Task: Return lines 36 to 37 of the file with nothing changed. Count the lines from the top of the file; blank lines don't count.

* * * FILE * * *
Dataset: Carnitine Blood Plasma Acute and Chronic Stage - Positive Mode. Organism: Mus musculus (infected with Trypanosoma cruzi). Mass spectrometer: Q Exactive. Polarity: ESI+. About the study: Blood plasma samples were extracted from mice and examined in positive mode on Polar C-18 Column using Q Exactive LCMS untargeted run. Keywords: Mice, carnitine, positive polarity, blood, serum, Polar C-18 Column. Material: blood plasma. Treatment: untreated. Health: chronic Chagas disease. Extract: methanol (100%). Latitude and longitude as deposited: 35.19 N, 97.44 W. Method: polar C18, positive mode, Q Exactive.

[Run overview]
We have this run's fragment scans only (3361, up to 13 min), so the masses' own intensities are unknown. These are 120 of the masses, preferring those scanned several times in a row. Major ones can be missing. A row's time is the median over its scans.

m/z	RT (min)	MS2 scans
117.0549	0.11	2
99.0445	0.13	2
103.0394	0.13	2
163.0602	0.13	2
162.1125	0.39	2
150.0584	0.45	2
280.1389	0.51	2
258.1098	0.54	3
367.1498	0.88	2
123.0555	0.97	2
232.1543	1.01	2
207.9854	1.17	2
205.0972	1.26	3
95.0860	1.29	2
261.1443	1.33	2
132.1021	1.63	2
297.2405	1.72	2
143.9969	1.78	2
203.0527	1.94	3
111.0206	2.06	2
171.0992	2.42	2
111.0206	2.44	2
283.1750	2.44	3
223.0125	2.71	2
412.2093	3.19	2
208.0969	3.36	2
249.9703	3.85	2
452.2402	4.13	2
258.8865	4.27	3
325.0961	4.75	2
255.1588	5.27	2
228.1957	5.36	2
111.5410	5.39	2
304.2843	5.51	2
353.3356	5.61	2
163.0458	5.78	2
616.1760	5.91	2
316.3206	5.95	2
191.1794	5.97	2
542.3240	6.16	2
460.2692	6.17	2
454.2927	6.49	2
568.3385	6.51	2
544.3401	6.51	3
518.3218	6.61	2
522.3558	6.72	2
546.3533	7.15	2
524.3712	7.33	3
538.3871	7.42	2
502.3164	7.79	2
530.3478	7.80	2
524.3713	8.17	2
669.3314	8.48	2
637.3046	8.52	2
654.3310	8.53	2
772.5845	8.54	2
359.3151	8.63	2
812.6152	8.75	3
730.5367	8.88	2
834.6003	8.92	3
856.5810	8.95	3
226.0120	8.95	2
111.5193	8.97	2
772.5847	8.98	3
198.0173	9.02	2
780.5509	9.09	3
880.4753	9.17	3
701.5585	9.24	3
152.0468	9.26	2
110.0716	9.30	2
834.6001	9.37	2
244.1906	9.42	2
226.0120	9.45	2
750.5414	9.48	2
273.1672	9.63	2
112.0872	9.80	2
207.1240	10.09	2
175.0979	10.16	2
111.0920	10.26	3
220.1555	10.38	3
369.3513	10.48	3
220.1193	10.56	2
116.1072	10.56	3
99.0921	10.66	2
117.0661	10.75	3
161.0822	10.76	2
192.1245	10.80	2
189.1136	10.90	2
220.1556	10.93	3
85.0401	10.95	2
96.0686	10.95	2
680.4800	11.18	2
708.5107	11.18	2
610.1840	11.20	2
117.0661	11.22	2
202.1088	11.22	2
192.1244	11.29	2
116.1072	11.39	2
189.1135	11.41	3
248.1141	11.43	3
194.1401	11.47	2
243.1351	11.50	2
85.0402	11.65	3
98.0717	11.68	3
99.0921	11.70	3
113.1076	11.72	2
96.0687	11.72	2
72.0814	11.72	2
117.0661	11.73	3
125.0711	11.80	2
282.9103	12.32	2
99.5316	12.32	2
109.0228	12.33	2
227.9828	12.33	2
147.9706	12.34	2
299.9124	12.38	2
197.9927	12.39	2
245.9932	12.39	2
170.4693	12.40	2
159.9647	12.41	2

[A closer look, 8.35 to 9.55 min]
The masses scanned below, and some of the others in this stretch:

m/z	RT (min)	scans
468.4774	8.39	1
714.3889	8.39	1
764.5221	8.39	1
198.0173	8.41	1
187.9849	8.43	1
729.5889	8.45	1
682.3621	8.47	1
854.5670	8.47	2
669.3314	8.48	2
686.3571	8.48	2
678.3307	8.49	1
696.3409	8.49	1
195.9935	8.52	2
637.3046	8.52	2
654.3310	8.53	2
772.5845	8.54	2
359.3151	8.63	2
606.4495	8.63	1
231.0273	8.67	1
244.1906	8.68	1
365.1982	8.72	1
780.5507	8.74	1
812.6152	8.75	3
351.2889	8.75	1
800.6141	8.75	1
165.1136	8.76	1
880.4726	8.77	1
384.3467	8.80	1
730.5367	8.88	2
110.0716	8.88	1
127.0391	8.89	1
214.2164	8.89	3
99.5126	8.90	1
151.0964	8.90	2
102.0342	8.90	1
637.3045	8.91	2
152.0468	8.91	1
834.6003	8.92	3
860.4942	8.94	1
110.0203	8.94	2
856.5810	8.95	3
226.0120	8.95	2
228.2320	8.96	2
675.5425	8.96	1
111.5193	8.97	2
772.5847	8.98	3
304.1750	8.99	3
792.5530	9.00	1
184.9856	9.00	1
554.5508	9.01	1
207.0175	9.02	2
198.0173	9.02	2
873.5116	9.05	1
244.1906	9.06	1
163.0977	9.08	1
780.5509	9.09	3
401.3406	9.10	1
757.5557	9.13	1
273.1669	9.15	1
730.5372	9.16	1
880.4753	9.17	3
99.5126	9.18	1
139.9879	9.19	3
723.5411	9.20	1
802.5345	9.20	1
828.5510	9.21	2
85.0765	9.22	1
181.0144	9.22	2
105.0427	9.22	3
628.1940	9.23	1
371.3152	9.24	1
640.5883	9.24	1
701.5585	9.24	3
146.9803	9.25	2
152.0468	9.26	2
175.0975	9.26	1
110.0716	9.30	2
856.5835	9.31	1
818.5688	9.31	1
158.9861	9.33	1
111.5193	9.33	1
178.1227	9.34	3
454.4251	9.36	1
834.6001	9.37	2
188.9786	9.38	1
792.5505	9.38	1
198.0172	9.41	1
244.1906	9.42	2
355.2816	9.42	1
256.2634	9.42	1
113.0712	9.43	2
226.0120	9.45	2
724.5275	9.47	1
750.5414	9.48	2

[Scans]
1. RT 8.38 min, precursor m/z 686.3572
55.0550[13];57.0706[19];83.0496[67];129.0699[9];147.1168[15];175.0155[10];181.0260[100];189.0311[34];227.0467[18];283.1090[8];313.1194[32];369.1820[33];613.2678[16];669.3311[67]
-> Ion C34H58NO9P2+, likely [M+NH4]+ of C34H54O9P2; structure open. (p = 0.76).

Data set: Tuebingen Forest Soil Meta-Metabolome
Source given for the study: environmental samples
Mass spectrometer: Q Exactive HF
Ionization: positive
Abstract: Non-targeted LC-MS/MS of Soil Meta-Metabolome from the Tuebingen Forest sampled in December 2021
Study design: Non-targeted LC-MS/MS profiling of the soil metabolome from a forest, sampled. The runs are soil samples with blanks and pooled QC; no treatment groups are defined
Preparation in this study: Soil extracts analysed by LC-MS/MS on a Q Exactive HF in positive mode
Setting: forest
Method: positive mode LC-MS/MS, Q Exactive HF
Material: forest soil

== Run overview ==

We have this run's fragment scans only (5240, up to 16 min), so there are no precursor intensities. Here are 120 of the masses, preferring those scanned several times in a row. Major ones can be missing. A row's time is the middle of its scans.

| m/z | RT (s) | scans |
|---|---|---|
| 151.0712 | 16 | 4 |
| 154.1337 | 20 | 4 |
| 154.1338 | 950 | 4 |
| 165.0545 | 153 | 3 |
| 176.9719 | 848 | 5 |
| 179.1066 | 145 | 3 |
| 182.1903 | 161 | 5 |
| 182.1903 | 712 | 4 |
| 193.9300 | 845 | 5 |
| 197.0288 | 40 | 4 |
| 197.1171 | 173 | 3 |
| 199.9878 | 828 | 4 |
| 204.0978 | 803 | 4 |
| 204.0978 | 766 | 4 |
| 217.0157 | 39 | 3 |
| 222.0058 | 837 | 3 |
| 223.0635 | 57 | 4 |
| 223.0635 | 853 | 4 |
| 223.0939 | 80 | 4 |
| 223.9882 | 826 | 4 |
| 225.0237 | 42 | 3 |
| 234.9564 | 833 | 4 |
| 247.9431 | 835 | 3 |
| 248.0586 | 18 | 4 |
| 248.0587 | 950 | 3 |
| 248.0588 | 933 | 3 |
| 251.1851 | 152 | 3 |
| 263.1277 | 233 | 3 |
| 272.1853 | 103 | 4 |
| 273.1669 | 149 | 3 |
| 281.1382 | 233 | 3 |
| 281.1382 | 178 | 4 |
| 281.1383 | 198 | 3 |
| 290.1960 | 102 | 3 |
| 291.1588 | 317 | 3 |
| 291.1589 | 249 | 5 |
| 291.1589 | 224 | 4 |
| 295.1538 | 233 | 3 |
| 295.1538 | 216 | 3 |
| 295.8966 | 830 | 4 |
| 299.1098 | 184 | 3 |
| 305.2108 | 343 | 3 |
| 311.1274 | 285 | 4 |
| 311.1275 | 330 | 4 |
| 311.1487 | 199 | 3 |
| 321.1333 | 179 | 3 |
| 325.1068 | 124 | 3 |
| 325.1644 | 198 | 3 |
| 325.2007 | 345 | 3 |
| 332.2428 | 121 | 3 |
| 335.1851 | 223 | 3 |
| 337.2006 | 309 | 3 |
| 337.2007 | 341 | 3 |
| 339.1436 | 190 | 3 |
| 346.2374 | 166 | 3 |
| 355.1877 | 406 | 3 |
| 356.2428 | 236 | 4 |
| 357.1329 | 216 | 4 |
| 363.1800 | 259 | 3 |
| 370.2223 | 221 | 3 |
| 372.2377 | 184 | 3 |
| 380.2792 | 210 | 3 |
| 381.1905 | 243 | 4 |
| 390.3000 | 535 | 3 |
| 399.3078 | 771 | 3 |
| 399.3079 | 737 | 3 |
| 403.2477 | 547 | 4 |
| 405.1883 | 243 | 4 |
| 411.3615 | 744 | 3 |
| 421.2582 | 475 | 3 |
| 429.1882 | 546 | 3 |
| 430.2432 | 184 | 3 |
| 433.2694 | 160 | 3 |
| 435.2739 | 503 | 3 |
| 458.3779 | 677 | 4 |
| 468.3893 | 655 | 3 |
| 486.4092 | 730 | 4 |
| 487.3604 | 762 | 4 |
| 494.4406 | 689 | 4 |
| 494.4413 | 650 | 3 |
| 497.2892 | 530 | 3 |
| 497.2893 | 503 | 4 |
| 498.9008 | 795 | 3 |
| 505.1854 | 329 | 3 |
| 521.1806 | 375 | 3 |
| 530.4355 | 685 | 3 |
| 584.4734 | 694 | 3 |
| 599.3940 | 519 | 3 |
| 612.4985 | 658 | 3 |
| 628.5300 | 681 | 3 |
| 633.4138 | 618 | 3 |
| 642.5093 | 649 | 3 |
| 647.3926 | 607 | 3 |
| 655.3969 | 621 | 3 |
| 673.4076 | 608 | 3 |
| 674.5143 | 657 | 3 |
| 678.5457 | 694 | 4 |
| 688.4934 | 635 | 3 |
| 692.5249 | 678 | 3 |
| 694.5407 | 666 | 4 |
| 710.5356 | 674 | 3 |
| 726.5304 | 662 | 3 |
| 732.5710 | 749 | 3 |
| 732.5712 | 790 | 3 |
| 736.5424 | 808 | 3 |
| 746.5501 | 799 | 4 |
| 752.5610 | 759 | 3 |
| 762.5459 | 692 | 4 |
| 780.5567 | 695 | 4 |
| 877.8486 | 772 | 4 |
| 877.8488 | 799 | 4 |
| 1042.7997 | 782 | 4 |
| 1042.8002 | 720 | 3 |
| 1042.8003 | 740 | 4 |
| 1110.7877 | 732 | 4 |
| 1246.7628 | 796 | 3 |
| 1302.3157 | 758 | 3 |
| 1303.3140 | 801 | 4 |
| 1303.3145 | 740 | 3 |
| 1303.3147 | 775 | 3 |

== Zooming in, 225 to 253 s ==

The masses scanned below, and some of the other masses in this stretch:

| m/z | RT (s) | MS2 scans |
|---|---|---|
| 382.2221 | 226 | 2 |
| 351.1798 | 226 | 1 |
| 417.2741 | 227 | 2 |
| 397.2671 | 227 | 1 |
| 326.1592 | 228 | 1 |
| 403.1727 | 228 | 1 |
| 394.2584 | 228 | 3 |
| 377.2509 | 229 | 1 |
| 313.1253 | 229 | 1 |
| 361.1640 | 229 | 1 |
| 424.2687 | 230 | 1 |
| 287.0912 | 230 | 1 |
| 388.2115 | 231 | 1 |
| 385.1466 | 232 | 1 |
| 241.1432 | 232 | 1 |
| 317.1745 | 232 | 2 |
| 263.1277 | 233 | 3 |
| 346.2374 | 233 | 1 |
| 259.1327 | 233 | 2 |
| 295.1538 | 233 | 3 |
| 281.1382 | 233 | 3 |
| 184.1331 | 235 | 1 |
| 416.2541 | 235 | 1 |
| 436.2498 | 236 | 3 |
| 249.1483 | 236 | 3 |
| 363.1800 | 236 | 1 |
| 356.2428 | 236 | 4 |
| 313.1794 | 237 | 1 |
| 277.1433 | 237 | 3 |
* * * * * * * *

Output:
228.1957	5.36	2
111.5410	5.39	2